Kitty Parker Brooks
In grappling with the concept of ‘transformative entrepreneurship’ I have consistently found myself returning to two key questions: What do we actually mean by ‘transformative’? What is needed for an enterprise to be transformational?
Changes and fluctuations are an inevitable fact of human society and entrepreneurship plays a key role within this. There are countless examples of entrepreneurs identifying needs and developing solutions to them. Increasingly, these enterprises are built with social or environmental agendas. The diverse missions and methods of these social enterprises challenge the dominance of profit maximisation and traditional views of what it means to be an entrepreneur. Yet transformative entrepreneurship seeks to do more than challenge; it is concerned with delivering the systemic change needed to meet significant social and environmental challenges.
The current COVID-19 pandemic has crystalised the need for scalable or replicable solutions that can be implemented locally and globally to tackle the numerous global crises we are currently facing. Implicit within these notions of ‘scale’ and ‘implementation’ is an assumption of extensive mobilisation – a substantial level of ‘buy in’ from a significant number of individuals and stakeholders is required to fundamentally shift the structures in which we operate. The combination of scale, implementation and mobilisation is integral, if not exhaustive, to understanding ‘transformative entrepreneurship’; it is this combination that converts an innovative concept, product or process into something that delivers fundamental systems change.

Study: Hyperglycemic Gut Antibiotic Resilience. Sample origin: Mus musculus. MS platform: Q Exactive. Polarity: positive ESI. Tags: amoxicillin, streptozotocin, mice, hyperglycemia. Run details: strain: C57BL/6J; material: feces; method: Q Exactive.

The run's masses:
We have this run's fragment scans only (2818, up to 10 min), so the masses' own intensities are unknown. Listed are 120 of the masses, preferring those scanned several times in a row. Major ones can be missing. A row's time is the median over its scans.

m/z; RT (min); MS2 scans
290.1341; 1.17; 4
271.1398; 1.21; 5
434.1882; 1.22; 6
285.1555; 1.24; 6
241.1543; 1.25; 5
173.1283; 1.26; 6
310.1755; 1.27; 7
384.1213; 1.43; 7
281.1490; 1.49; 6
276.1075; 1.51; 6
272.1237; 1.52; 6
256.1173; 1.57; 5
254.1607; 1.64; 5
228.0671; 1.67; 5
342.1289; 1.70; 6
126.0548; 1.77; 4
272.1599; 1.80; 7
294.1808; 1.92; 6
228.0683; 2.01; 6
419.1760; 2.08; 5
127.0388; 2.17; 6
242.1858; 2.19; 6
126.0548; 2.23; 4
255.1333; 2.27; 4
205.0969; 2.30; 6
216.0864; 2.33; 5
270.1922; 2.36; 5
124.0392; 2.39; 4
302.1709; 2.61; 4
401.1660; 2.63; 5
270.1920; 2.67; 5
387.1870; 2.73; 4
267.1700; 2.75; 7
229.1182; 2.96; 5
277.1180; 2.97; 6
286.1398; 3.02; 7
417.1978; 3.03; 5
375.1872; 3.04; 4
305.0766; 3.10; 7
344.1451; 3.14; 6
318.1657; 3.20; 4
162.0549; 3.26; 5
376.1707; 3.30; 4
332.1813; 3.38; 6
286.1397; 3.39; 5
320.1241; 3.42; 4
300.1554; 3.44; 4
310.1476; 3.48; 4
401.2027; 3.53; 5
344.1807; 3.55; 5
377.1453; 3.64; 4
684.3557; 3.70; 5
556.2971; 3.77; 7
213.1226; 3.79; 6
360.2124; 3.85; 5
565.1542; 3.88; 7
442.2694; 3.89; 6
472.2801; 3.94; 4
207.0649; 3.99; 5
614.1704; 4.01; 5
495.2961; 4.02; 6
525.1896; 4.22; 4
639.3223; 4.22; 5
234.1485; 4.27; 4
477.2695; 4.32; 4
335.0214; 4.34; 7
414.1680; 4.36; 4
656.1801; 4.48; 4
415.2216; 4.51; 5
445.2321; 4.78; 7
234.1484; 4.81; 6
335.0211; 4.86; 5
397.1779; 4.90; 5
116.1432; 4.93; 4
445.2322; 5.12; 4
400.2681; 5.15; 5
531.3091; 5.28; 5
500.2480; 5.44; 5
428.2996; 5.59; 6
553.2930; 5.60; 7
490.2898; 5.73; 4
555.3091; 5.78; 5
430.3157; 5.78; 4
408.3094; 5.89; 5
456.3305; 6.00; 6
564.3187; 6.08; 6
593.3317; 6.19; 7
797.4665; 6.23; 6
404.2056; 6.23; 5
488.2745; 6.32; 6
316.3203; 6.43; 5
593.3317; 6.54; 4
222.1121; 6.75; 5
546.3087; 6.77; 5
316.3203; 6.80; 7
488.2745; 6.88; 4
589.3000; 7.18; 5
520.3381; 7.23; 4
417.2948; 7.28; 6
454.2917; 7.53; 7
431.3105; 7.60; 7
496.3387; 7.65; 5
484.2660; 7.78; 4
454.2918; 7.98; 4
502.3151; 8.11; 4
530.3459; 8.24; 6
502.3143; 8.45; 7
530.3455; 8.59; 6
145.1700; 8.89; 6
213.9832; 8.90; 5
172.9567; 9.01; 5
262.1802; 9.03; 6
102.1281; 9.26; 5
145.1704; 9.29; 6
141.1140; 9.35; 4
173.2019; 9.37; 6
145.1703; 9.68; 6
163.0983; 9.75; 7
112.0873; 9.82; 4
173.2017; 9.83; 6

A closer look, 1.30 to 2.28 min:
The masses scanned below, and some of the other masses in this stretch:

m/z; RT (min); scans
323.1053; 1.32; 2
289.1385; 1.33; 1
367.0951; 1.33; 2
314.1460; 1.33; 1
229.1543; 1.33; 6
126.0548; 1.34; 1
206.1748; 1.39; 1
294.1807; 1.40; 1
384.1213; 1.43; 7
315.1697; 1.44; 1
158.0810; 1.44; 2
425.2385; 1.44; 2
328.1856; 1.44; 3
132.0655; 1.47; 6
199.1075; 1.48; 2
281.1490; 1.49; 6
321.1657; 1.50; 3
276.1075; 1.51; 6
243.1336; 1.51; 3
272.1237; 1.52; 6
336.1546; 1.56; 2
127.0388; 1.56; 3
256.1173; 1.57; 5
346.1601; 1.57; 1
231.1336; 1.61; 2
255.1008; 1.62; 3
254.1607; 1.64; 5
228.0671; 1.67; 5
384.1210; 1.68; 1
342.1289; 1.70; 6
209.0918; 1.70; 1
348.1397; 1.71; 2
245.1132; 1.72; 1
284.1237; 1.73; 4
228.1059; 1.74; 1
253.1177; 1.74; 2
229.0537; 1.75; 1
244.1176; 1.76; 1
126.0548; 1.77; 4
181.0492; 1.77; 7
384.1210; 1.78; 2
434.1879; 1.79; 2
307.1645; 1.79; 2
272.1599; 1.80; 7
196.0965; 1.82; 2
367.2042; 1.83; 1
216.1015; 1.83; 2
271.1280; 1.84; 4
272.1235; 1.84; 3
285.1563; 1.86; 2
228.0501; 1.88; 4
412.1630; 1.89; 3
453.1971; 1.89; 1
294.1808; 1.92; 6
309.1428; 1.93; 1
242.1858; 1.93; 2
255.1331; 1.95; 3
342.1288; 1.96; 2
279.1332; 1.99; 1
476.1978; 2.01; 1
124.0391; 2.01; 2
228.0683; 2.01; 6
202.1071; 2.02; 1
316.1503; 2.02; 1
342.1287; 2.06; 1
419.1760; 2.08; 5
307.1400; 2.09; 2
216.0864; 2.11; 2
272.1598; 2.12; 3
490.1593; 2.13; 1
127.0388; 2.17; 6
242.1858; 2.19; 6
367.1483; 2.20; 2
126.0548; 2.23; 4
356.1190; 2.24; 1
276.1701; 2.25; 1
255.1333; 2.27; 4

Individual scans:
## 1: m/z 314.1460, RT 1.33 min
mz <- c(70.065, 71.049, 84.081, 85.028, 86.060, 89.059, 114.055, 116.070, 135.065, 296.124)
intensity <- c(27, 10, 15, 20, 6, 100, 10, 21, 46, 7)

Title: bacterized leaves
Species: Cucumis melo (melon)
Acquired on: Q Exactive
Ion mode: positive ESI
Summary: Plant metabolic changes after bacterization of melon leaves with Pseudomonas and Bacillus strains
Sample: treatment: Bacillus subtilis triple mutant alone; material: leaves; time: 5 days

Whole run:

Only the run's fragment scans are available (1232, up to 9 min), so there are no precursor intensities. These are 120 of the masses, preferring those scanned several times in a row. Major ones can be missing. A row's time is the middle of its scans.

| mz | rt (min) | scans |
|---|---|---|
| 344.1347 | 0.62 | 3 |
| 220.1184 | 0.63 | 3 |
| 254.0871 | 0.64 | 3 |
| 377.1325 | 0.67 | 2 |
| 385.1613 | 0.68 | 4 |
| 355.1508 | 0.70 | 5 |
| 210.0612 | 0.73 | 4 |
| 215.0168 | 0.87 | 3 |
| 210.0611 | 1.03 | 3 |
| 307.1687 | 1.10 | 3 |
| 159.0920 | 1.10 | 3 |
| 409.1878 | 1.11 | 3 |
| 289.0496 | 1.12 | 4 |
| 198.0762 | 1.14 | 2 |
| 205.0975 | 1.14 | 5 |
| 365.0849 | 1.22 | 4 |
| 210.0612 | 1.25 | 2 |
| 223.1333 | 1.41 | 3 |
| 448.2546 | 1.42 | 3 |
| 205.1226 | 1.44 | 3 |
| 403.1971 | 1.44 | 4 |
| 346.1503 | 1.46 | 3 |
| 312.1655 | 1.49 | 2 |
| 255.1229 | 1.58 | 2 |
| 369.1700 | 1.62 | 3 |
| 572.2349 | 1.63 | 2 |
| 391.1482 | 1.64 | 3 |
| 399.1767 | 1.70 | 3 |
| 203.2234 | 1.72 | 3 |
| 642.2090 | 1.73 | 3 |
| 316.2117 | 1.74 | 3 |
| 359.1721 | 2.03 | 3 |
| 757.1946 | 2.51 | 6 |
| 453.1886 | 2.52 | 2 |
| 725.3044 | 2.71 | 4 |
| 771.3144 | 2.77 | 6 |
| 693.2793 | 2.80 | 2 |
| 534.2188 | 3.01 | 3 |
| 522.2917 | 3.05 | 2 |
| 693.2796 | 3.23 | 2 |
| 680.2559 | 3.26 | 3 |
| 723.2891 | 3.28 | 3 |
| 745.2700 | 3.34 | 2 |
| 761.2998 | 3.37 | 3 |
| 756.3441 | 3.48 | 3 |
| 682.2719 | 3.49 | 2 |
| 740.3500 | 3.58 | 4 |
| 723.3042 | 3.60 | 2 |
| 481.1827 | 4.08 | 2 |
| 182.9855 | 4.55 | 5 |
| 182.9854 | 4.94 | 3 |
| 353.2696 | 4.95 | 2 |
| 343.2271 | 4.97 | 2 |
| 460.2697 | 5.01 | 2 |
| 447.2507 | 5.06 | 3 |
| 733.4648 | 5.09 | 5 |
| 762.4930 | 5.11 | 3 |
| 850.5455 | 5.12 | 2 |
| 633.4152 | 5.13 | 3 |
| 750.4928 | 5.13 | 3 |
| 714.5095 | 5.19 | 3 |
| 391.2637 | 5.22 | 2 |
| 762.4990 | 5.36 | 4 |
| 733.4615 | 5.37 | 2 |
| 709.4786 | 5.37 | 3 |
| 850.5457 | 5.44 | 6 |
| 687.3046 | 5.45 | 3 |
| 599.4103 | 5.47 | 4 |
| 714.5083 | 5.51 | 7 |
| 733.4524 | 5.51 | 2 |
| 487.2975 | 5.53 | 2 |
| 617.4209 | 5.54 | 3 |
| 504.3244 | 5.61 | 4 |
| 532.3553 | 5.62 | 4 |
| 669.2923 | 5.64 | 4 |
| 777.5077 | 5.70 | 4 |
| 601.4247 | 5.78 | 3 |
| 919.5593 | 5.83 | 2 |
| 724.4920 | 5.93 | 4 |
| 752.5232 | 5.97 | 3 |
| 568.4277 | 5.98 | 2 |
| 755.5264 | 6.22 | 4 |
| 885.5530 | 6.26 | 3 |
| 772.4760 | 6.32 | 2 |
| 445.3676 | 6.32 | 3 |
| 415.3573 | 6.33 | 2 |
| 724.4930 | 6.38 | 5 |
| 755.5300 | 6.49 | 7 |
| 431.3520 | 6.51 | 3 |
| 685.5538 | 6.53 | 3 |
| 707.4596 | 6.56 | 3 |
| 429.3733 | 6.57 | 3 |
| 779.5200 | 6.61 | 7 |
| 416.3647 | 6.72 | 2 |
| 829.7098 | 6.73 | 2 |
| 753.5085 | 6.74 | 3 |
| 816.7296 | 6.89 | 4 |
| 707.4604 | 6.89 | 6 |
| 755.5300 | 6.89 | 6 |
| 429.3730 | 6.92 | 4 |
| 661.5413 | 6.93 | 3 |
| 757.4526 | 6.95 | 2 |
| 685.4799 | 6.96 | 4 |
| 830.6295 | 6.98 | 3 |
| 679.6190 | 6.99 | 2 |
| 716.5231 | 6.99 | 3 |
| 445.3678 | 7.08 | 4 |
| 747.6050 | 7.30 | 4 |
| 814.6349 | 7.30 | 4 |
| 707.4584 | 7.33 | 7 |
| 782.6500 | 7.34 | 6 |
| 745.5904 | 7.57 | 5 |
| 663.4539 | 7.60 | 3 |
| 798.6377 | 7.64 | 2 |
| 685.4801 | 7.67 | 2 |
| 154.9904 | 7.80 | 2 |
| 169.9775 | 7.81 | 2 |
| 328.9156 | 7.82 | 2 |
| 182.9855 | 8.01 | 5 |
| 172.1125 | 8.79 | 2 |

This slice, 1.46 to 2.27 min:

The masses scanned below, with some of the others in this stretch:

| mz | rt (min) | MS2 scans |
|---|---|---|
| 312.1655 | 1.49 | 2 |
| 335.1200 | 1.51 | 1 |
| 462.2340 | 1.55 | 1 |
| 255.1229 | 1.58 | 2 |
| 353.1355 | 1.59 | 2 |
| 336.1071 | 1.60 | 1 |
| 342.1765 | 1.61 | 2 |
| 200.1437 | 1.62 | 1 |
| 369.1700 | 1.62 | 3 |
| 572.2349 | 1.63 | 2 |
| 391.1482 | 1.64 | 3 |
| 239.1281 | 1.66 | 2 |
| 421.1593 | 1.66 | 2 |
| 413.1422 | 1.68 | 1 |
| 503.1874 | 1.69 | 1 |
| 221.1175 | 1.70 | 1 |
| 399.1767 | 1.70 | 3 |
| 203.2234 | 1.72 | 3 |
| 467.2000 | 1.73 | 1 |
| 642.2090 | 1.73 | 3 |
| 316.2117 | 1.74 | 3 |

To illustrate, vaccinations have transformed the way we tackle various health crises. There are very early accounts of inoculation techniques being used to combat disease, but in the last century the number of vaccines available and the scale with which they are available has fundamentally changed the landscape of global healthcare. The most obvious example of this is the near eradication of polio, which has required a combination of:
It is the combination of these elements that has made it possible for vaccination programs to be implemented at a transformative scale. However, a growing rejection of the legitimacy of vaccination programs and the erosion of public confidence threatens to unravel the transformative effects that these programs have had in tackling various global health crises.
The example above shows how important it is to develop trust and access within localised communities in order to enable the widespread implementation and mobilisation required for delivering systemic change. As we attempt to rebuild post-pandemic, we must address this need for collective social trust because without it, it will be impossible to unlock the scale needed for substantive, transformational change. Afterall, it is the belief and actions of billions of individuals globally that has enabled the near eradication of polio. Mass mobilisation alone is not sufficient for transformative entrepreneurship, but it is absolutely vital to the development of something ‘transformative’.
Burki, T., 2020. The online anti-vaccine movement in the age of COVID-19. The Lancet Digital Health, [online] 2(10), pp.e504-e505. Available at: <; [Accessed 10 January 2021].
Ferraro, F., Etzion, D. and Gehman, J., 2015. Tackling Grand Challenges Pragmatically: Robust Action Revisited. Organization Studies, [online] 36(3), pp.363-390. Available at: <; [Accessed 18 December 2020].
Zahra, S., Gedajlovic, E., Neubaum, D. and Shulman, J., 2009. A typology of social entrepreneurs: Motives, search processes and ethical challenges. Journal of Business Venturing, [online] 24(5), pp.519-532. Available at: <; [Accessed 18 December 2020].
Kitty Parker Brooks is a Master's student in MSc Global Prosperity at the Institute for Global Prosperity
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